The other half of the program is reserved for work towards collective projects. This year’s game-changing subject is climate change, and anyone familiar with the work of Latour can surmise that the focus falls between the crisis of nature and the disintegration of the commons. In past years, these projects pivoted around commissions that confronted a range of controversial subjects, where art met society in real-world dilemmas, and breakthroughs occurred in the ways the relationships between subjects and objects were understood. To some degree, the commission idea was born out of the Noveaux Commanditaires (New Patrons) program founded by François Hers in the 1990s—a radical philosophy which Hers described as “art without walls.” As a way to disregard today’s categorical hegemonies under capitalism, Hers’s model posits that the citizen, being equal to the artist, can acquire the authority to publicly express a need to create as well as to assess what is produced in the name of art. At SPEAP, commissions are initiated and sponsored by companies or organizations caught in some form of representational deadlock. SPEAP participants restituent (in French), or give back, an artistic/scientific offer to the commissioner that might provoke an alternative or quake in that organization’s system. Merging experimental inquiries that combine fieldwork, unconventional surveying, sociological methods, studio practice, and creative agency, over the years the commissions have included: housing for drug users in the Saint-Denis suburb of Paris (with the organization PROSES), how to make visible uses of public space undergoing change (a municipality situated in the north of Paris named Épinay-sur-Seine), a simulation of the Copenhagen Climate Summit (Sciences Po/IDDRI), and organizing new trash collection in the Belleville neighborhood of Paris (Les Biffins de Belleville). Ideally, what is gained at SPEAP isn’t left behind; that is to say, your commission can pass over into your professional work or it can continue to expand after the program. One drawback may be the laborious group work you must invest in, but the fruits of your work can transform many subjects, including yourself, your peers, and your corpus—this is the pragmatist offering that SPEAP purports to supply.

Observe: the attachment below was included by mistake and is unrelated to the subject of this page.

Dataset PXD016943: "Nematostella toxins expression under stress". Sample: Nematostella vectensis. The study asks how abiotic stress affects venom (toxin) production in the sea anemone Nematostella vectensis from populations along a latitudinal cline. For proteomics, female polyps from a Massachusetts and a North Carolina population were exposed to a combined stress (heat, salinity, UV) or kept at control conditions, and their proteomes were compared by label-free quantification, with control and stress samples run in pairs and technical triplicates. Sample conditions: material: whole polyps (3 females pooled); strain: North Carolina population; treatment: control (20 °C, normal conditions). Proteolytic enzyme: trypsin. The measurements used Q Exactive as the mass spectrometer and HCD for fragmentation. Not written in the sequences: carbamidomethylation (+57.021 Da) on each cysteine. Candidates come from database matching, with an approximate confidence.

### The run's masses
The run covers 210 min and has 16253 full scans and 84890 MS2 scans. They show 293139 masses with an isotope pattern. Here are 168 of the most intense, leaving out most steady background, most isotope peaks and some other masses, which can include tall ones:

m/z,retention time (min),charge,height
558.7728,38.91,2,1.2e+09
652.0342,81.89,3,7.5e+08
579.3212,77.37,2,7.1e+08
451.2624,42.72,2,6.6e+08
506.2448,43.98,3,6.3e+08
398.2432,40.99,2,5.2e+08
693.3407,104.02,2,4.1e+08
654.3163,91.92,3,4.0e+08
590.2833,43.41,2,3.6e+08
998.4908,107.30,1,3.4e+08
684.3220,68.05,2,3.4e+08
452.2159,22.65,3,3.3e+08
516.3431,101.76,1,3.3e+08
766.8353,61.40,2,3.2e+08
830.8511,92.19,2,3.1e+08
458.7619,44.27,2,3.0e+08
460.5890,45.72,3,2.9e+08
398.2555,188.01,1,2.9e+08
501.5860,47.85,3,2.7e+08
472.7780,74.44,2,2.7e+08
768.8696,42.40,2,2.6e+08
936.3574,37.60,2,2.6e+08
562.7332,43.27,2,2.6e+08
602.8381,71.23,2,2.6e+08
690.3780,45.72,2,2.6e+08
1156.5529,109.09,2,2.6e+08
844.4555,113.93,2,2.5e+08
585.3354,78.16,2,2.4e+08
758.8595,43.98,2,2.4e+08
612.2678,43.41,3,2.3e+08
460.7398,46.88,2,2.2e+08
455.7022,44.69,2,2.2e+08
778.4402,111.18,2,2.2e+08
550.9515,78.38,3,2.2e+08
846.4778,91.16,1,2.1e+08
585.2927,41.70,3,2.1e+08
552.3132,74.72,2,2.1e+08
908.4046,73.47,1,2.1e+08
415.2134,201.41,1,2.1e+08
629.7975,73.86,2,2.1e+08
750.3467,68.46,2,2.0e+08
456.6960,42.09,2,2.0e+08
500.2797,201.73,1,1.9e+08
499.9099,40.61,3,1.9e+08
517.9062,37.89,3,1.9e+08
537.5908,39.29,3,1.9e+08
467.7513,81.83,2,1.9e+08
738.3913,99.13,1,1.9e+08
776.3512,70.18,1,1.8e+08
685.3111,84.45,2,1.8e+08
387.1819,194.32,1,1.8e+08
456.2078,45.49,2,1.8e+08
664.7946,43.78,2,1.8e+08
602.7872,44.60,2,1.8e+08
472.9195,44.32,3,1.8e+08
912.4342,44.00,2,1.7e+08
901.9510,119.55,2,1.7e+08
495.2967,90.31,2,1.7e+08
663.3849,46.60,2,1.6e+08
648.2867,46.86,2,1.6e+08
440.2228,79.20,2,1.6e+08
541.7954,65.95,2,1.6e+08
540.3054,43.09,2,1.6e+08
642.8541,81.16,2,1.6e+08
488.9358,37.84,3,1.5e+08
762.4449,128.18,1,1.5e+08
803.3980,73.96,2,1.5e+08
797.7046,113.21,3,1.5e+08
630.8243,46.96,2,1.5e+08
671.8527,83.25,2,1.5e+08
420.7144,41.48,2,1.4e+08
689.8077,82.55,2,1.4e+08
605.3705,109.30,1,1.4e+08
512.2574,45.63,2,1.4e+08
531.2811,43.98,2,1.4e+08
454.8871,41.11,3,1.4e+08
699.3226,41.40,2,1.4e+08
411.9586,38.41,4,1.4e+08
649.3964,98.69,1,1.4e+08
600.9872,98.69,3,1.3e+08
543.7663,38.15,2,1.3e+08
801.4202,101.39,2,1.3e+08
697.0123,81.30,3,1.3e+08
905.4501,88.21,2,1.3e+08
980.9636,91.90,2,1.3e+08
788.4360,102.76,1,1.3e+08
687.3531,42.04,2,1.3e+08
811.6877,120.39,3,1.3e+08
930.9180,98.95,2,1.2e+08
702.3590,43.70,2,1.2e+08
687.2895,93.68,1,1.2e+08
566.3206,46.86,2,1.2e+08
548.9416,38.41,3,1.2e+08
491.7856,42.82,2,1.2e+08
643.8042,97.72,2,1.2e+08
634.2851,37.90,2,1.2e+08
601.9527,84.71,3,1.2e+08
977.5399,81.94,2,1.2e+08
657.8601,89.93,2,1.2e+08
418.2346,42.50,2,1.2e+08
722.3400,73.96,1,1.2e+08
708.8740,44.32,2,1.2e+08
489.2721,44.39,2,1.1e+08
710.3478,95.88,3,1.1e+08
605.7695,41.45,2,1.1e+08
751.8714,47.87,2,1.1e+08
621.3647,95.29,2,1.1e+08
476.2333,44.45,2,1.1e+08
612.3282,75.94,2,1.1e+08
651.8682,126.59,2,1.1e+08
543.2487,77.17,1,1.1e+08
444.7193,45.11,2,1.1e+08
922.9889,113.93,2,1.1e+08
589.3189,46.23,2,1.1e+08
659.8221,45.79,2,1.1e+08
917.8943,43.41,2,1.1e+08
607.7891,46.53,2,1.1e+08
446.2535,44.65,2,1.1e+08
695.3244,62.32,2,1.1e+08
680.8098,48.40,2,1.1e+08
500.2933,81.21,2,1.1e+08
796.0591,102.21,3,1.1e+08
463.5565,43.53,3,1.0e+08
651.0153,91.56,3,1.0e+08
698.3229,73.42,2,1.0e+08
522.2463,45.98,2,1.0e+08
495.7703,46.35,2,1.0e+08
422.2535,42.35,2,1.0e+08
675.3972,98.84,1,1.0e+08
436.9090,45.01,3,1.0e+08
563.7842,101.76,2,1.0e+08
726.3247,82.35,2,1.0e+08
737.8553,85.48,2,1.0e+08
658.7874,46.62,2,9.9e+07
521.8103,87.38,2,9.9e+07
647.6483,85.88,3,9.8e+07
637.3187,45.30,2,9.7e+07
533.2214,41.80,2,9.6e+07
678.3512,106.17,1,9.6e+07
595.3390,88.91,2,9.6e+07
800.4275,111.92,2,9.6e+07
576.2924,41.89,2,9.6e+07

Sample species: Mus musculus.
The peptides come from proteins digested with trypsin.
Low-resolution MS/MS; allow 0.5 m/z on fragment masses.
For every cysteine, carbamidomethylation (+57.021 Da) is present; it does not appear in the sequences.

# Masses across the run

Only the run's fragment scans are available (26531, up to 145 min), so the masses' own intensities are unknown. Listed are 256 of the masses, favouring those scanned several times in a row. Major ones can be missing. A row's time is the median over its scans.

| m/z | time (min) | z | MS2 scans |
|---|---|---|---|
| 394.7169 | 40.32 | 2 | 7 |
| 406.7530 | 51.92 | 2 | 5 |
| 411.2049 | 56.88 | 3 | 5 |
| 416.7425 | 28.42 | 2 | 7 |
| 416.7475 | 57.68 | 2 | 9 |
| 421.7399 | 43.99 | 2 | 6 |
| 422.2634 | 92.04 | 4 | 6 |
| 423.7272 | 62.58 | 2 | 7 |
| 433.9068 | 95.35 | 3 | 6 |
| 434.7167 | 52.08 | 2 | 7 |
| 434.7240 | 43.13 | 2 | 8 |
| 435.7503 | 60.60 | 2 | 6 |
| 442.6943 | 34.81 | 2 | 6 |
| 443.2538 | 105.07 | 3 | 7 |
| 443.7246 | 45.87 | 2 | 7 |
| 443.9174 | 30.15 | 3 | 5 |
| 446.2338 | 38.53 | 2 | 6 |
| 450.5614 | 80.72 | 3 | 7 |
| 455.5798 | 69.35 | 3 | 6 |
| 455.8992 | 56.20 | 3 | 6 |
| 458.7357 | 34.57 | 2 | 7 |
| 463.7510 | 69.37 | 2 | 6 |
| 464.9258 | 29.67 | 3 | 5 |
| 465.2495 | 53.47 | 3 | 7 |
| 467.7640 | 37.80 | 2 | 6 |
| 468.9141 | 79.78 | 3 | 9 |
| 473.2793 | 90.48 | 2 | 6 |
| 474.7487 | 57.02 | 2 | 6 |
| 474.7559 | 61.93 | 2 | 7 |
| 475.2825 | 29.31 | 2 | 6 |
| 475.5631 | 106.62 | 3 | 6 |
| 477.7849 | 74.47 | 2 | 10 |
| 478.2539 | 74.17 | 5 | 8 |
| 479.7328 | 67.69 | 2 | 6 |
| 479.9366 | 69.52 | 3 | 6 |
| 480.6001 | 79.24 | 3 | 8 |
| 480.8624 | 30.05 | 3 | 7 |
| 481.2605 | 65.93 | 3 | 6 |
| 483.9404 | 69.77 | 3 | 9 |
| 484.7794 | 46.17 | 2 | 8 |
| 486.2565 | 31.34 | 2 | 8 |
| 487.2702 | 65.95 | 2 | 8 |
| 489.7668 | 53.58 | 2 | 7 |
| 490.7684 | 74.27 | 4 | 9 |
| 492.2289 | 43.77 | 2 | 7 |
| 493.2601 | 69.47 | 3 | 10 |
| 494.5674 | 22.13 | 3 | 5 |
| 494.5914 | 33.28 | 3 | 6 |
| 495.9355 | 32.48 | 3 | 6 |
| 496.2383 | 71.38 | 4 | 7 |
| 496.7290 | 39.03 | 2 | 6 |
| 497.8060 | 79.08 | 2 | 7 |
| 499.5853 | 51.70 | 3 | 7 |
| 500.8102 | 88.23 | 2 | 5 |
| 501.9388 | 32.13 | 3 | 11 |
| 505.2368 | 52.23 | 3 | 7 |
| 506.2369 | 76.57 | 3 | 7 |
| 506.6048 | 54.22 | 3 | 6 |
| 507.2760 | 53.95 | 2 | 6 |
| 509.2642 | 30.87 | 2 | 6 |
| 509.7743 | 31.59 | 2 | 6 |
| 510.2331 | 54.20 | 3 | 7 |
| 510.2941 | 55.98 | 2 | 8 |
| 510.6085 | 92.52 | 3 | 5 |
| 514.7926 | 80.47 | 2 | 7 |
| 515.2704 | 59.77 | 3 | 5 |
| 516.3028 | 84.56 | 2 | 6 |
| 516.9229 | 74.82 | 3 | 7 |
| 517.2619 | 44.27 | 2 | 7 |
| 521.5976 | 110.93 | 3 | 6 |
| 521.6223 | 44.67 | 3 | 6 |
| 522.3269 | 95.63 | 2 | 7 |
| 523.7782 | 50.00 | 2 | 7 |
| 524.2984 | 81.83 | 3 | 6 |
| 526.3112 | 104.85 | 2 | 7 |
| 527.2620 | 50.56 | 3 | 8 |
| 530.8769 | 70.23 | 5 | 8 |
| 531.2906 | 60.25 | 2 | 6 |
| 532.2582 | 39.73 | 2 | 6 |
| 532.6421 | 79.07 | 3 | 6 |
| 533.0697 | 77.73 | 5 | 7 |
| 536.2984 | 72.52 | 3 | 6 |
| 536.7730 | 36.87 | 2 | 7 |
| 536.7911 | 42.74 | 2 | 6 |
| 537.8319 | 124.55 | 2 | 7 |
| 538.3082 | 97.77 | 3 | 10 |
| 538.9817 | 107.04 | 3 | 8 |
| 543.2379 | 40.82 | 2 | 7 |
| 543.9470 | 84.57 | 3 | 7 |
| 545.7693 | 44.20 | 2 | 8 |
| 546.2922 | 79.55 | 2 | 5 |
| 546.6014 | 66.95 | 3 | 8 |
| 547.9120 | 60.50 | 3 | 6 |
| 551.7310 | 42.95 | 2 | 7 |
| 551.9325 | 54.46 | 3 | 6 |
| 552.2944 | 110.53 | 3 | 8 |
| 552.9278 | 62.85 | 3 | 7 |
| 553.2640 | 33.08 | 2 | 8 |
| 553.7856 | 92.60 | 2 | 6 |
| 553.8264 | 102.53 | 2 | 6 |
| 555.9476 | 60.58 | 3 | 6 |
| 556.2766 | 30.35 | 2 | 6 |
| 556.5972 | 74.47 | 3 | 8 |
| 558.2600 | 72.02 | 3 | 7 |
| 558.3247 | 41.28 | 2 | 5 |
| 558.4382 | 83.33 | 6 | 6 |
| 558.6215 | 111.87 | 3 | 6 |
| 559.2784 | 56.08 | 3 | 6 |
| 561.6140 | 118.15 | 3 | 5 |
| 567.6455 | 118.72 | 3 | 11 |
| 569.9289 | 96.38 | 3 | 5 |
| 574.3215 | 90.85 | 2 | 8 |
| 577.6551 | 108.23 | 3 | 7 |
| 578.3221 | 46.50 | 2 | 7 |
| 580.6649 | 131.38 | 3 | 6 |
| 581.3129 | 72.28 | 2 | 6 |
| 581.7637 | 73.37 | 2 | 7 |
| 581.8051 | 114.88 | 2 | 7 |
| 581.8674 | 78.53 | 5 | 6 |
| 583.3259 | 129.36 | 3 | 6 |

During its first four years, from 2010–14, SPEAP would meet at H008, a smallish classroom tucked in the back of one of SciencesPo’s seventeenth- to eighteenth-century hôtels particuliers in the heart of the legendary Saint-Germain-des-Prés neighborhood near the Assemblée Nationale (National Assembly) and French government ministries. Beginning this academic year the group now meets in a basement theater of the Théâtre des Amandiers, a historical theater on the outskirts of Paris. The reason for this is twofold: the theater has invited SPEAP to do a residency there for three years, and it is also the hub for this year’s collective project—a mock debate–style simulation of the upcoming Climate Conference COP21, to be held in Paris in December 2015. Titled “Paris Make it Work,” this “theater of negotiations,” as Latour calls it, will take place in May and seeks to mobilize all of SciencesPo and outside parties to participate in a five-day negotiation meeting of historic significance, in which “countries” will have to come up with a universal and binding agreement to limit climate change to two degrees Celsius above preindustrial levels, and agree upon a suitable carbon emissions number for governments to implement. I understand SPEAP’s role in this year’s project as conceiving mobilization tactics, developing alternative plots for the negotiations, and assembling the public, all in an effort to generate a kind of model as scientists do—but within the theater. I visited the theater as they prepared for the simulation. That day, participants were split into three groups that were tasked with delivering short and poignant theoretical reflections on concepts termed Territory, Commons, and Negotiation. I couldn’t help but recall Ulrich Beck. When asking Brazilian filmmaker and theoretician Ana Vaz, a member of the Commons group, how their group presentation was conceived, she replied, “From the beginning it was to be radically dismembered in order for it to be constructed again.” After meandering through indirect goals, the group eventually decided to focus on Donna Haraway’s proposition of an affinity politics, “meaning that we would work around our zones of affinities, personal and shared, but that these zones should exist autonomously rather than constitute a kind of identity pole.” Amidst this conceptually rich and intellectually feverish day, I witnessed the groups tease out their inquiries, positions, and doubts in varied ways—such as the script produced by the Negotiation group in which participants enacted the formation of different climate factions—with all the SPEAPiennes, Latour, and the pedagogic team gathered around a table. Like the scenography that SPEAP will develop in May in collaboration with Parsons The New School and Raumlabor, a group of Berlin-based architects, an ethos of a “togetherness that does not efface a oneness,” as Vaz described it best, was made clear that day as a model for nonhierarchical negotiations. At one point, personal fieldwork examples were shared, such as Norwegian journalist and SPEAP participant Elida Høeg’s description of a Peruvian community called Alto Huancané currently under copper-mining siege. Because Høeg was dispatched to the Lima COP20 for her job, she was able to access this community with questions in order to reinforce her SPEAP presentation. At the break, while slipping through one of the theater’s dark corridors on the way to SPEAP’s community lunch, I bumped into Latour, who muttered to me, “It’s fascinating,” everyone is working on “concepts like the Anthropocene, geo-ontologies, and new animisms today.”